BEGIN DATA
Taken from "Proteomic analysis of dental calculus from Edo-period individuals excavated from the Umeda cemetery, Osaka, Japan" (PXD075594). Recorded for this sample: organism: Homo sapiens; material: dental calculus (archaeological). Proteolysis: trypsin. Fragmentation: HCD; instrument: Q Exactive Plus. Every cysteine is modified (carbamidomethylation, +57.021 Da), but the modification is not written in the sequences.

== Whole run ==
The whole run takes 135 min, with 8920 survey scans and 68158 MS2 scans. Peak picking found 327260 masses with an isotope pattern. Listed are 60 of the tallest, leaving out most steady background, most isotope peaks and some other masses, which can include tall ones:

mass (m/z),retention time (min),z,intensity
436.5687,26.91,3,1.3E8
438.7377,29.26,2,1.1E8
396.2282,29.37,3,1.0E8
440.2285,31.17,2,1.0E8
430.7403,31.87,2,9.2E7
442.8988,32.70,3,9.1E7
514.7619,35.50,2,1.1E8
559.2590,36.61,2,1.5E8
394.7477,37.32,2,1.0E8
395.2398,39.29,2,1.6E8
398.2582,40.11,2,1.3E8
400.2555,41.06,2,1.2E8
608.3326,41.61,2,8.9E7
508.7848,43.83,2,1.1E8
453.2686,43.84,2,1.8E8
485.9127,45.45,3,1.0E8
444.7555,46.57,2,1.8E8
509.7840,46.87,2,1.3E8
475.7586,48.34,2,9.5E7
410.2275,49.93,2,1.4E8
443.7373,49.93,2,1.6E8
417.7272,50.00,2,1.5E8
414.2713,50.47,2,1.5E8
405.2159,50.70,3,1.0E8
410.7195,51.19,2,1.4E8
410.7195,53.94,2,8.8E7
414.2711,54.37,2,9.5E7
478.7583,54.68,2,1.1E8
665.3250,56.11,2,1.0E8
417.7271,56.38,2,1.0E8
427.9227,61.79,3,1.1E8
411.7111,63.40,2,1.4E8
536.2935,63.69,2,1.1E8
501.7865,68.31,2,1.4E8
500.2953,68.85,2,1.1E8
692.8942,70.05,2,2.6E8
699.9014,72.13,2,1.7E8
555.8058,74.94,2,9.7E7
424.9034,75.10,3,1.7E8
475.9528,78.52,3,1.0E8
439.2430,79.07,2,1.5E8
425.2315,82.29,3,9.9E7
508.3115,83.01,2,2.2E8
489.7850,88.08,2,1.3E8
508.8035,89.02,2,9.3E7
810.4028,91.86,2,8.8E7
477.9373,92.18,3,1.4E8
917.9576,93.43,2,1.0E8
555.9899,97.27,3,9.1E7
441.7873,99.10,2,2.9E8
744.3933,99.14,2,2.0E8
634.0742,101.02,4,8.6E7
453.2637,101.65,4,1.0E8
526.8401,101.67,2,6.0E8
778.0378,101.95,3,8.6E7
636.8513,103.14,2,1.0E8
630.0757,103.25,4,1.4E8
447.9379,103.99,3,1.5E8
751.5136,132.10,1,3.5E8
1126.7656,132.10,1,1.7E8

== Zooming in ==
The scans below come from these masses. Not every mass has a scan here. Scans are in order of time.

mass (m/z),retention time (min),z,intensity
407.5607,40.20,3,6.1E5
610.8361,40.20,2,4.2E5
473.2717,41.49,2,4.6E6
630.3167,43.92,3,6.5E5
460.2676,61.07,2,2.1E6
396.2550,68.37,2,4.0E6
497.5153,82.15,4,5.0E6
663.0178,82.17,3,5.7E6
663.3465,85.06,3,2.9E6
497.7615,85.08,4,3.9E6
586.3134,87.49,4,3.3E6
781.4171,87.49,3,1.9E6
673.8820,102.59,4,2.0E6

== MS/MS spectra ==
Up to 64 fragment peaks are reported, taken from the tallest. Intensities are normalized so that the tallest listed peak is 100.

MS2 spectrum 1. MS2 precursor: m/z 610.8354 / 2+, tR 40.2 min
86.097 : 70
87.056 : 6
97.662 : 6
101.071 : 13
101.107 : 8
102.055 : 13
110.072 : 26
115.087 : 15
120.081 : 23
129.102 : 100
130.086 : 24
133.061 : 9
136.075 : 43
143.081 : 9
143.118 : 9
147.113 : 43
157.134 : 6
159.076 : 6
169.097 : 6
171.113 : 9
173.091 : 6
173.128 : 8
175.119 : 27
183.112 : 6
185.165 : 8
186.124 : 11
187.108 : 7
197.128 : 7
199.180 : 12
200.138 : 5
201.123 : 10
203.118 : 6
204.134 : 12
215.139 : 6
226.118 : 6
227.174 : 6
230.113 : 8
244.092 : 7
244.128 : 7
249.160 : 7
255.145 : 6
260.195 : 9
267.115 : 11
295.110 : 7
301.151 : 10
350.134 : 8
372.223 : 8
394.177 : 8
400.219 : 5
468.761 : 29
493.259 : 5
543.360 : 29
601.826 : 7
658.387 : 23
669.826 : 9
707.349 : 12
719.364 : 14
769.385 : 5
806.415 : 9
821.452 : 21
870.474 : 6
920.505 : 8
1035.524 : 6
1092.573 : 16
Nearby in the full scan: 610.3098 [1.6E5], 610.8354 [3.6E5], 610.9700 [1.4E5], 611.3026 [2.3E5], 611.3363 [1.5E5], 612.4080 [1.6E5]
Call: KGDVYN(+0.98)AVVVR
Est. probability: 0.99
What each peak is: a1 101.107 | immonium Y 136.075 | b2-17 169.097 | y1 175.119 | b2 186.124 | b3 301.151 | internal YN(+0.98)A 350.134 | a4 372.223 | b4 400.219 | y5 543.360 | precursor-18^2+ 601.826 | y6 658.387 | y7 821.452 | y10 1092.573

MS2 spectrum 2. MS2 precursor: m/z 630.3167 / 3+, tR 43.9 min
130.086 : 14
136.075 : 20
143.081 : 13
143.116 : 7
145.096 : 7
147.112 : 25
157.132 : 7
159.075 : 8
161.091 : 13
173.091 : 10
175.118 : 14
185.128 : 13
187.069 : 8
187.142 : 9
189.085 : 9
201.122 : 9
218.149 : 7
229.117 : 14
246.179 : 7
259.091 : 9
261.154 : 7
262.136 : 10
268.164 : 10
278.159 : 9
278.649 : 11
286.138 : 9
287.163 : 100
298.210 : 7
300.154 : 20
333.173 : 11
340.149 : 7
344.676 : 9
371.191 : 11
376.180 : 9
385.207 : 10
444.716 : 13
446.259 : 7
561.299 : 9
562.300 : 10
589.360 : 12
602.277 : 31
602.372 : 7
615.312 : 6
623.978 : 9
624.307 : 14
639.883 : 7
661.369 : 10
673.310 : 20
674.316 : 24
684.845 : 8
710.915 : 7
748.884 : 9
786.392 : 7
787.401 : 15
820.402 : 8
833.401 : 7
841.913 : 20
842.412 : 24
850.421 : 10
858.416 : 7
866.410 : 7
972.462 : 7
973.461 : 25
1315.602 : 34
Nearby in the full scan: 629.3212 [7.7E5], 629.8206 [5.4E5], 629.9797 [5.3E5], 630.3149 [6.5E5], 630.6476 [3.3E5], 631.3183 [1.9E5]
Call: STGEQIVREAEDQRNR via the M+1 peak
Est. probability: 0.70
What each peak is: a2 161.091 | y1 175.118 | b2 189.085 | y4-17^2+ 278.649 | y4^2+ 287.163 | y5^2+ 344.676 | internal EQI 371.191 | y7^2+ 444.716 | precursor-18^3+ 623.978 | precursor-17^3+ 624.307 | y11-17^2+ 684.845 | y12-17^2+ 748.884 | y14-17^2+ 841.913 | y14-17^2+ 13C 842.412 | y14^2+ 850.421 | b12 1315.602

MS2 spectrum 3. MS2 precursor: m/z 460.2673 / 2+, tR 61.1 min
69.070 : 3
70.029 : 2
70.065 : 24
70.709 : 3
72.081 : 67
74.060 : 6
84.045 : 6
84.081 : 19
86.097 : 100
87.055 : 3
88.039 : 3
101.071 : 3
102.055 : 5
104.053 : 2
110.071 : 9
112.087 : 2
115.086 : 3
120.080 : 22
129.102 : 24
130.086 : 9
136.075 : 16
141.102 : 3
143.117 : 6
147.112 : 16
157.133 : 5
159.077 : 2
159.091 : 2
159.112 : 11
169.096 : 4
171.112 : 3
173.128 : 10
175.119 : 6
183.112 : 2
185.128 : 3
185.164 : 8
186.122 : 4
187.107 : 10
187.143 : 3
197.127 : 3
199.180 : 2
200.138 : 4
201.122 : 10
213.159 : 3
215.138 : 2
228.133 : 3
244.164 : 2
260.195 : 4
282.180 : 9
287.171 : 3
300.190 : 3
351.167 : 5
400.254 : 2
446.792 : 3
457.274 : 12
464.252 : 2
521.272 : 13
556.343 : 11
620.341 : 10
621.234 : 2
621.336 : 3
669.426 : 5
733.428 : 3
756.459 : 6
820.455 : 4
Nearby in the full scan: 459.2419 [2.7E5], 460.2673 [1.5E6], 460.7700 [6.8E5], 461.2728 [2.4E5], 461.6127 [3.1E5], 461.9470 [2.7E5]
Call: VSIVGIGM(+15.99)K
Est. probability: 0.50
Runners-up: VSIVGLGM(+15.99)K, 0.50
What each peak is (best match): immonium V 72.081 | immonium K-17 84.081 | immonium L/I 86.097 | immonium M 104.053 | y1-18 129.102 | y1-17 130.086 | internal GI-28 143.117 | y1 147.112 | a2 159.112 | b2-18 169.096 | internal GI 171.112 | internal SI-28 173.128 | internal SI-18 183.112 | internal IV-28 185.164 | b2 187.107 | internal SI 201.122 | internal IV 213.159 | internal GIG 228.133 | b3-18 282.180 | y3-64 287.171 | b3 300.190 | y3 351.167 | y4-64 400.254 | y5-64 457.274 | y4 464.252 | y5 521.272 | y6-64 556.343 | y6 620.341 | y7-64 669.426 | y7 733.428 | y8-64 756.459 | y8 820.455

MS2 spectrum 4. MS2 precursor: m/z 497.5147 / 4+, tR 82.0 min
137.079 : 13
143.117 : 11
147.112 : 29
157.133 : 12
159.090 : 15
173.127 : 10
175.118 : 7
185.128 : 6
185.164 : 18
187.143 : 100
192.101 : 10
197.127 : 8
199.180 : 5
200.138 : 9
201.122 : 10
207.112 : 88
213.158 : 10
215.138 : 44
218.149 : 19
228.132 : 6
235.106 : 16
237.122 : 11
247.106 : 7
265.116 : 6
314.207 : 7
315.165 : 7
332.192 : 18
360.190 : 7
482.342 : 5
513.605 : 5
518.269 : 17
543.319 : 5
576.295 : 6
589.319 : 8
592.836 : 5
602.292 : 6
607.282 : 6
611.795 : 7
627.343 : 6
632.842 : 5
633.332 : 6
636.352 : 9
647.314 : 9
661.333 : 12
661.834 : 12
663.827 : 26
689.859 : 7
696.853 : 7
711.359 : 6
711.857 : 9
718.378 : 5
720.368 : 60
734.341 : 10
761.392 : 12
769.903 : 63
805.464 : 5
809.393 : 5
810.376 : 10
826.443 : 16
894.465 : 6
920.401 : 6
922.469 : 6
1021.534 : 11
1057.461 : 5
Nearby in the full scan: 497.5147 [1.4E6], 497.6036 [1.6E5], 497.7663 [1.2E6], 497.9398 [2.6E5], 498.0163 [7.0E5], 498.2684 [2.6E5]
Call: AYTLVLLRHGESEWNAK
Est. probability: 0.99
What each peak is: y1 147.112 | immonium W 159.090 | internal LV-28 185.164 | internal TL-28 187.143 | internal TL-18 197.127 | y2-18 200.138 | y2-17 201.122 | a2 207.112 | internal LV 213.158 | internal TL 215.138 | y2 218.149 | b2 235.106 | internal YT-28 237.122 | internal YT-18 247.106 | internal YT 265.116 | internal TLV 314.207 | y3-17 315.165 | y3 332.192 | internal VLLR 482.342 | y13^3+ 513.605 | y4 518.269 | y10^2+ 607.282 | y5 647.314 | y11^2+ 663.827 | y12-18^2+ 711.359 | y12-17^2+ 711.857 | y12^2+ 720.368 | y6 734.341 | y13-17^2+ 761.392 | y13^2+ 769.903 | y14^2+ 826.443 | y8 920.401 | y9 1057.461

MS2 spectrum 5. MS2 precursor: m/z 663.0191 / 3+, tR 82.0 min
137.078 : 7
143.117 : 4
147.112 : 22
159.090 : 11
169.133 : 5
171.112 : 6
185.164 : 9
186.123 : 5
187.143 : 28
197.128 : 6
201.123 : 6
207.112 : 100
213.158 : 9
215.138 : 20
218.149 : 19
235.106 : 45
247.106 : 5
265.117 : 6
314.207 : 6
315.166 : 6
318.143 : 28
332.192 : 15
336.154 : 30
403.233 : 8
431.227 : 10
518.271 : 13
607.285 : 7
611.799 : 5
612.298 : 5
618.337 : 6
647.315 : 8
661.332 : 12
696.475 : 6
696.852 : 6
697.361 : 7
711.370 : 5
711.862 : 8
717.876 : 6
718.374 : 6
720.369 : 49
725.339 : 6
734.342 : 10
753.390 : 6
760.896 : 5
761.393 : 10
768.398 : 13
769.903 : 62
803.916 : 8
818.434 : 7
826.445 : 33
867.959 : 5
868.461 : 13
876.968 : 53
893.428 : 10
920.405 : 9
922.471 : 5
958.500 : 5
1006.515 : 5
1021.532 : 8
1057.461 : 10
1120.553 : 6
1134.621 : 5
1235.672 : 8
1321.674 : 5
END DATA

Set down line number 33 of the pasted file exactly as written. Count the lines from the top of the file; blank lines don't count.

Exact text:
665.3250,56.11,2,1.0E8